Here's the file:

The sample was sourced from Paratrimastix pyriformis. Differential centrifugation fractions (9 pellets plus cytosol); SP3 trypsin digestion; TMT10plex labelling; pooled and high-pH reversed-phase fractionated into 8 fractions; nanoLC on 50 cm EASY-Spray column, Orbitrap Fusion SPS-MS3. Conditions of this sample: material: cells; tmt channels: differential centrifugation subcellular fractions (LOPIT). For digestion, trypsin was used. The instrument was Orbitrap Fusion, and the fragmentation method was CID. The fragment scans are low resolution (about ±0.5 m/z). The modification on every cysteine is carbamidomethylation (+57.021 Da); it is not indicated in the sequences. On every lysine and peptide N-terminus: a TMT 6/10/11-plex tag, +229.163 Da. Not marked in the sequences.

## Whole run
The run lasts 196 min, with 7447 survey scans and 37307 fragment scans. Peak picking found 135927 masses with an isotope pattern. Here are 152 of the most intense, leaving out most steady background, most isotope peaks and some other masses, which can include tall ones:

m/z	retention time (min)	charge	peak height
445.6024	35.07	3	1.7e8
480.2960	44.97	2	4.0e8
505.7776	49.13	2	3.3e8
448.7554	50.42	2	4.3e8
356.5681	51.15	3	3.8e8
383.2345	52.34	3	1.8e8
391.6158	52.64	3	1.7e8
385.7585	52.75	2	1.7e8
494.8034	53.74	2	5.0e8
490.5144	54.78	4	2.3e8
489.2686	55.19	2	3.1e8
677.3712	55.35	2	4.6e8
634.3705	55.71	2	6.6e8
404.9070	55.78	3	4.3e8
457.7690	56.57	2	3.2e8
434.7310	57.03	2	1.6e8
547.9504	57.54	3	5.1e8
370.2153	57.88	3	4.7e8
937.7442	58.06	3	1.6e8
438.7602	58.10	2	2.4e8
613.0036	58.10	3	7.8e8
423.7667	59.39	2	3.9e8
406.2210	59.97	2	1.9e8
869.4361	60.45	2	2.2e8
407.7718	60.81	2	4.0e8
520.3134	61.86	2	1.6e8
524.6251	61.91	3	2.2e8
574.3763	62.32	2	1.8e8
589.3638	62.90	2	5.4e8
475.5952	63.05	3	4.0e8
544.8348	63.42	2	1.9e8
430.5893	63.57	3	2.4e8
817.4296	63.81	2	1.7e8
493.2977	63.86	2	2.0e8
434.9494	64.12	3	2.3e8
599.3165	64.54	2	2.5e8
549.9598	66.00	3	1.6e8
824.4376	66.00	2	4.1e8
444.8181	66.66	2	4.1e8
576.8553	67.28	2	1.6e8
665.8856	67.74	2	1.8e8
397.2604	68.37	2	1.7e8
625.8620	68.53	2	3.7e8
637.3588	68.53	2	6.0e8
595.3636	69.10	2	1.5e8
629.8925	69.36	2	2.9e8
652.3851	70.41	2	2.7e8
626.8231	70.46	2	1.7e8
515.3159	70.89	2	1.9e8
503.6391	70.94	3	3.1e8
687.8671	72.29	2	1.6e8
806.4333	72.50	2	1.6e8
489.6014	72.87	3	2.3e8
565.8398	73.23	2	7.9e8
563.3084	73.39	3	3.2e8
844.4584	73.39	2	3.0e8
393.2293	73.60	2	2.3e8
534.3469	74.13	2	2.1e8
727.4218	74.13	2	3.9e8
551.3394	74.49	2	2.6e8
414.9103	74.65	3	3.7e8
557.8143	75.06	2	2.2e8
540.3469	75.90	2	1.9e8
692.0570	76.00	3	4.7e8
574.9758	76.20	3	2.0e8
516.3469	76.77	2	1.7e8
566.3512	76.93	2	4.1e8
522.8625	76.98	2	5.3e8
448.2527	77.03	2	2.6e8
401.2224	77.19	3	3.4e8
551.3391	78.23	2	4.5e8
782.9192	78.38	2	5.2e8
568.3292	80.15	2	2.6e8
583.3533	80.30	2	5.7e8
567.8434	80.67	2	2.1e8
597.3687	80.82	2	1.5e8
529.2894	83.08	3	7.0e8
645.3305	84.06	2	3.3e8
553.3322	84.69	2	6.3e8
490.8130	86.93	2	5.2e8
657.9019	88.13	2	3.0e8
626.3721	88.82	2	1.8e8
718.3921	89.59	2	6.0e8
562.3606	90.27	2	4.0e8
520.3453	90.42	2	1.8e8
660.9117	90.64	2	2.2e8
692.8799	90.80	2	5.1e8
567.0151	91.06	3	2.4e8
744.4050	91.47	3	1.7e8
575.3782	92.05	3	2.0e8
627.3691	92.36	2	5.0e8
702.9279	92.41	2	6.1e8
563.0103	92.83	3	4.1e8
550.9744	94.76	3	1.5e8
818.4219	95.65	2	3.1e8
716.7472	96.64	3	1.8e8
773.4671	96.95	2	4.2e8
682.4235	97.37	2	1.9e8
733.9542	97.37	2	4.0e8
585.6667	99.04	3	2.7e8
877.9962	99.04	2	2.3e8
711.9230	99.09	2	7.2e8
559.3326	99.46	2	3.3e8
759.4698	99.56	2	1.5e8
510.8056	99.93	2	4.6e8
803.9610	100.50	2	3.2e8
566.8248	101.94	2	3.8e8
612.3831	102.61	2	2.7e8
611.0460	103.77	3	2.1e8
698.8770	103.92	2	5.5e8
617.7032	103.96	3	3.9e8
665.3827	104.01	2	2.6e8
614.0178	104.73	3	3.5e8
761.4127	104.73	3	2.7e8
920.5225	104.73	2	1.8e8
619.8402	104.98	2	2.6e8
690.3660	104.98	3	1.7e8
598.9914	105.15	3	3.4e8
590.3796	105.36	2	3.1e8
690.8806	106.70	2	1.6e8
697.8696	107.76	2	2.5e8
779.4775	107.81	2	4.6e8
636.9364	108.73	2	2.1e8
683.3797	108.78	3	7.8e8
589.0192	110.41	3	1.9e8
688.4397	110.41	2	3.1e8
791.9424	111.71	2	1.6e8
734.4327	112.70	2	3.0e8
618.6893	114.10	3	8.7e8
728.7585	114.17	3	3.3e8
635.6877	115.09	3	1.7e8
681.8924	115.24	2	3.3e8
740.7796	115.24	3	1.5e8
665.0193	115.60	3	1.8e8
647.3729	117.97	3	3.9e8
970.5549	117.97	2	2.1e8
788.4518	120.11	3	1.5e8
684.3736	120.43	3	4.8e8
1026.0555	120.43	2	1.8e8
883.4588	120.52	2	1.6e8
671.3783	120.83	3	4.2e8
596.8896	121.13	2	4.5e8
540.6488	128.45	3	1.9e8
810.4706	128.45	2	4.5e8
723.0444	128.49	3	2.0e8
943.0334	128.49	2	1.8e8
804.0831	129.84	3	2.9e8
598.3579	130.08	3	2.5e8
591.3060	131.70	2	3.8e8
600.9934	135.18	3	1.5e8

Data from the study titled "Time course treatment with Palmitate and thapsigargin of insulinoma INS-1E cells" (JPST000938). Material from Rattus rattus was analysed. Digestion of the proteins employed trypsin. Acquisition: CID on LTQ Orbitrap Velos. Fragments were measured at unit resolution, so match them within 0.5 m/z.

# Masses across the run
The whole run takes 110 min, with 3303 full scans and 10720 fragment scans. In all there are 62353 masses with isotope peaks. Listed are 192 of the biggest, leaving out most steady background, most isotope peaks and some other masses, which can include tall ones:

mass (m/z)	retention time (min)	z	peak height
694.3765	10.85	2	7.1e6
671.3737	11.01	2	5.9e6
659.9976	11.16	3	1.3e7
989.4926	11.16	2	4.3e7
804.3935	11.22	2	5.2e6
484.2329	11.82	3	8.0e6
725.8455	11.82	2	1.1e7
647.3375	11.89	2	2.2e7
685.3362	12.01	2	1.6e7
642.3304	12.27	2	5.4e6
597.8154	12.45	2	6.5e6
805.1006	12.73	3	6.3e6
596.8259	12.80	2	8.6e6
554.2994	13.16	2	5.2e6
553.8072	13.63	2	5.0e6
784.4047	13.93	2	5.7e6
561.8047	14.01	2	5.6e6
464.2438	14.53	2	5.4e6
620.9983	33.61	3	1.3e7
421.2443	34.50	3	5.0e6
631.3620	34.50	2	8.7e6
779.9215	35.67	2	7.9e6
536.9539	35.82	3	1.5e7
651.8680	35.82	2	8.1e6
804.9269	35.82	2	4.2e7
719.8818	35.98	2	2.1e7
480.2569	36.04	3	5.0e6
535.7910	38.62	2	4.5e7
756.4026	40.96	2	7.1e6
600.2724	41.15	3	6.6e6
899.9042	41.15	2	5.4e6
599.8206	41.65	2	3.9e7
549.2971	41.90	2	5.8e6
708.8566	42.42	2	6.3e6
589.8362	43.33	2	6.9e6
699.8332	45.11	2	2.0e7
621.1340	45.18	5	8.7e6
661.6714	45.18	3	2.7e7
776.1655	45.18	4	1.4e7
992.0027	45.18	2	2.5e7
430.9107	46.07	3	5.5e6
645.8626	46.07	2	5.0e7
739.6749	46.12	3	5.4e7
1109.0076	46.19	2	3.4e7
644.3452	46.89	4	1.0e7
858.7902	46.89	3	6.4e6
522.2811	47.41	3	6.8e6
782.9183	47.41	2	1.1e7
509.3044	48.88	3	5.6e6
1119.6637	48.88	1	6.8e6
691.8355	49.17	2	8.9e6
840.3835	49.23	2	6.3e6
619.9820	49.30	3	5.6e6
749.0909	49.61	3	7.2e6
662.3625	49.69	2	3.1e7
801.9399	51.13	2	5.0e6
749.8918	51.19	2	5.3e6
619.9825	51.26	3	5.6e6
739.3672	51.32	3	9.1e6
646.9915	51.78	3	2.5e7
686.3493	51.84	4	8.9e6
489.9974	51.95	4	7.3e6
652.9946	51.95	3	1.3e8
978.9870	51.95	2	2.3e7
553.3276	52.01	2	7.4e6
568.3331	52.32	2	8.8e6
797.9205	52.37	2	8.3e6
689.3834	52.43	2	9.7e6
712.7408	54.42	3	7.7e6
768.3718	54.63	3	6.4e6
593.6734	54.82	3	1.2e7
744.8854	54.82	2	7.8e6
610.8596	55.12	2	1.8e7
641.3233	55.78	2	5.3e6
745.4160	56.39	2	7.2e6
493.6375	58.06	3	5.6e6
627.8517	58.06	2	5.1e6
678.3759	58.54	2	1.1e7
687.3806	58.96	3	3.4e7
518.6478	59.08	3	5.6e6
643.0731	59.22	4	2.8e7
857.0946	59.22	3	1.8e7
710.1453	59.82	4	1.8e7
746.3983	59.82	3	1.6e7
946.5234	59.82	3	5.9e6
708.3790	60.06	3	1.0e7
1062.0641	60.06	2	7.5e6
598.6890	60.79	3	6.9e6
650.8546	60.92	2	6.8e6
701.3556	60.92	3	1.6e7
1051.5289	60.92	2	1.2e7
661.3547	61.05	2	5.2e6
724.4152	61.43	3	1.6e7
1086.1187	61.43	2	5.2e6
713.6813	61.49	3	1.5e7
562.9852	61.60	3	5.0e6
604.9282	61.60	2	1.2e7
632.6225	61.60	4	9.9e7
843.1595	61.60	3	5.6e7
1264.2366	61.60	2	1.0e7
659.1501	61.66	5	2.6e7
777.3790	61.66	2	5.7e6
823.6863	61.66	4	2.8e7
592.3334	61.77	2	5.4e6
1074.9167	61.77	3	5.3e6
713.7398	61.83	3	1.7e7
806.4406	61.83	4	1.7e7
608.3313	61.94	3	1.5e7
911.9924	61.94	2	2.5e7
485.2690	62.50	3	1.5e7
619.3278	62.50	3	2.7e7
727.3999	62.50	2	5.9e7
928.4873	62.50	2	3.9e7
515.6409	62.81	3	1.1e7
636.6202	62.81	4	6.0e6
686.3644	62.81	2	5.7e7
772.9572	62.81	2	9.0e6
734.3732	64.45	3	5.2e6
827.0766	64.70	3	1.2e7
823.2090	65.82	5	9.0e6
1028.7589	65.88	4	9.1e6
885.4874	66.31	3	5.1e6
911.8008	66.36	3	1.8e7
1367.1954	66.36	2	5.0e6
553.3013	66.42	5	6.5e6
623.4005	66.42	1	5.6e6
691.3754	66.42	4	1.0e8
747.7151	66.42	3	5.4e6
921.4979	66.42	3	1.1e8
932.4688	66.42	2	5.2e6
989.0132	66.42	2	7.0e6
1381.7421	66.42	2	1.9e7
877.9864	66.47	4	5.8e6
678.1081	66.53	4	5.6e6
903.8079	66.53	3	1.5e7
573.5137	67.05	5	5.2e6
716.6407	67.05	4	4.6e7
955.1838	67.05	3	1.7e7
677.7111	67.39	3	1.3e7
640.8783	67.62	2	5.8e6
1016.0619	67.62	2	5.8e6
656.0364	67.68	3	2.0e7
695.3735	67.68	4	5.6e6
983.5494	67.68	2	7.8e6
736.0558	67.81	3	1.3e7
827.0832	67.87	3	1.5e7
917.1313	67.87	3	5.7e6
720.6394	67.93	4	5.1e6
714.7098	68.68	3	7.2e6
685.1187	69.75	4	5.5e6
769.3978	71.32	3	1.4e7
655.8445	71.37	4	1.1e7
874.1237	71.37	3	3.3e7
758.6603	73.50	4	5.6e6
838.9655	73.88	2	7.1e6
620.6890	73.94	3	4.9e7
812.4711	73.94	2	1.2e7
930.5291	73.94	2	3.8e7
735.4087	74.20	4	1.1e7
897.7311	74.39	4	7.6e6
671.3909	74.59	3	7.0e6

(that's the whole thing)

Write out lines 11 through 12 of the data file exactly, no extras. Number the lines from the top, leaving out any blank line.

391.6158	52.64	3	1.7e8
385.7585	52.75	2	1.7e8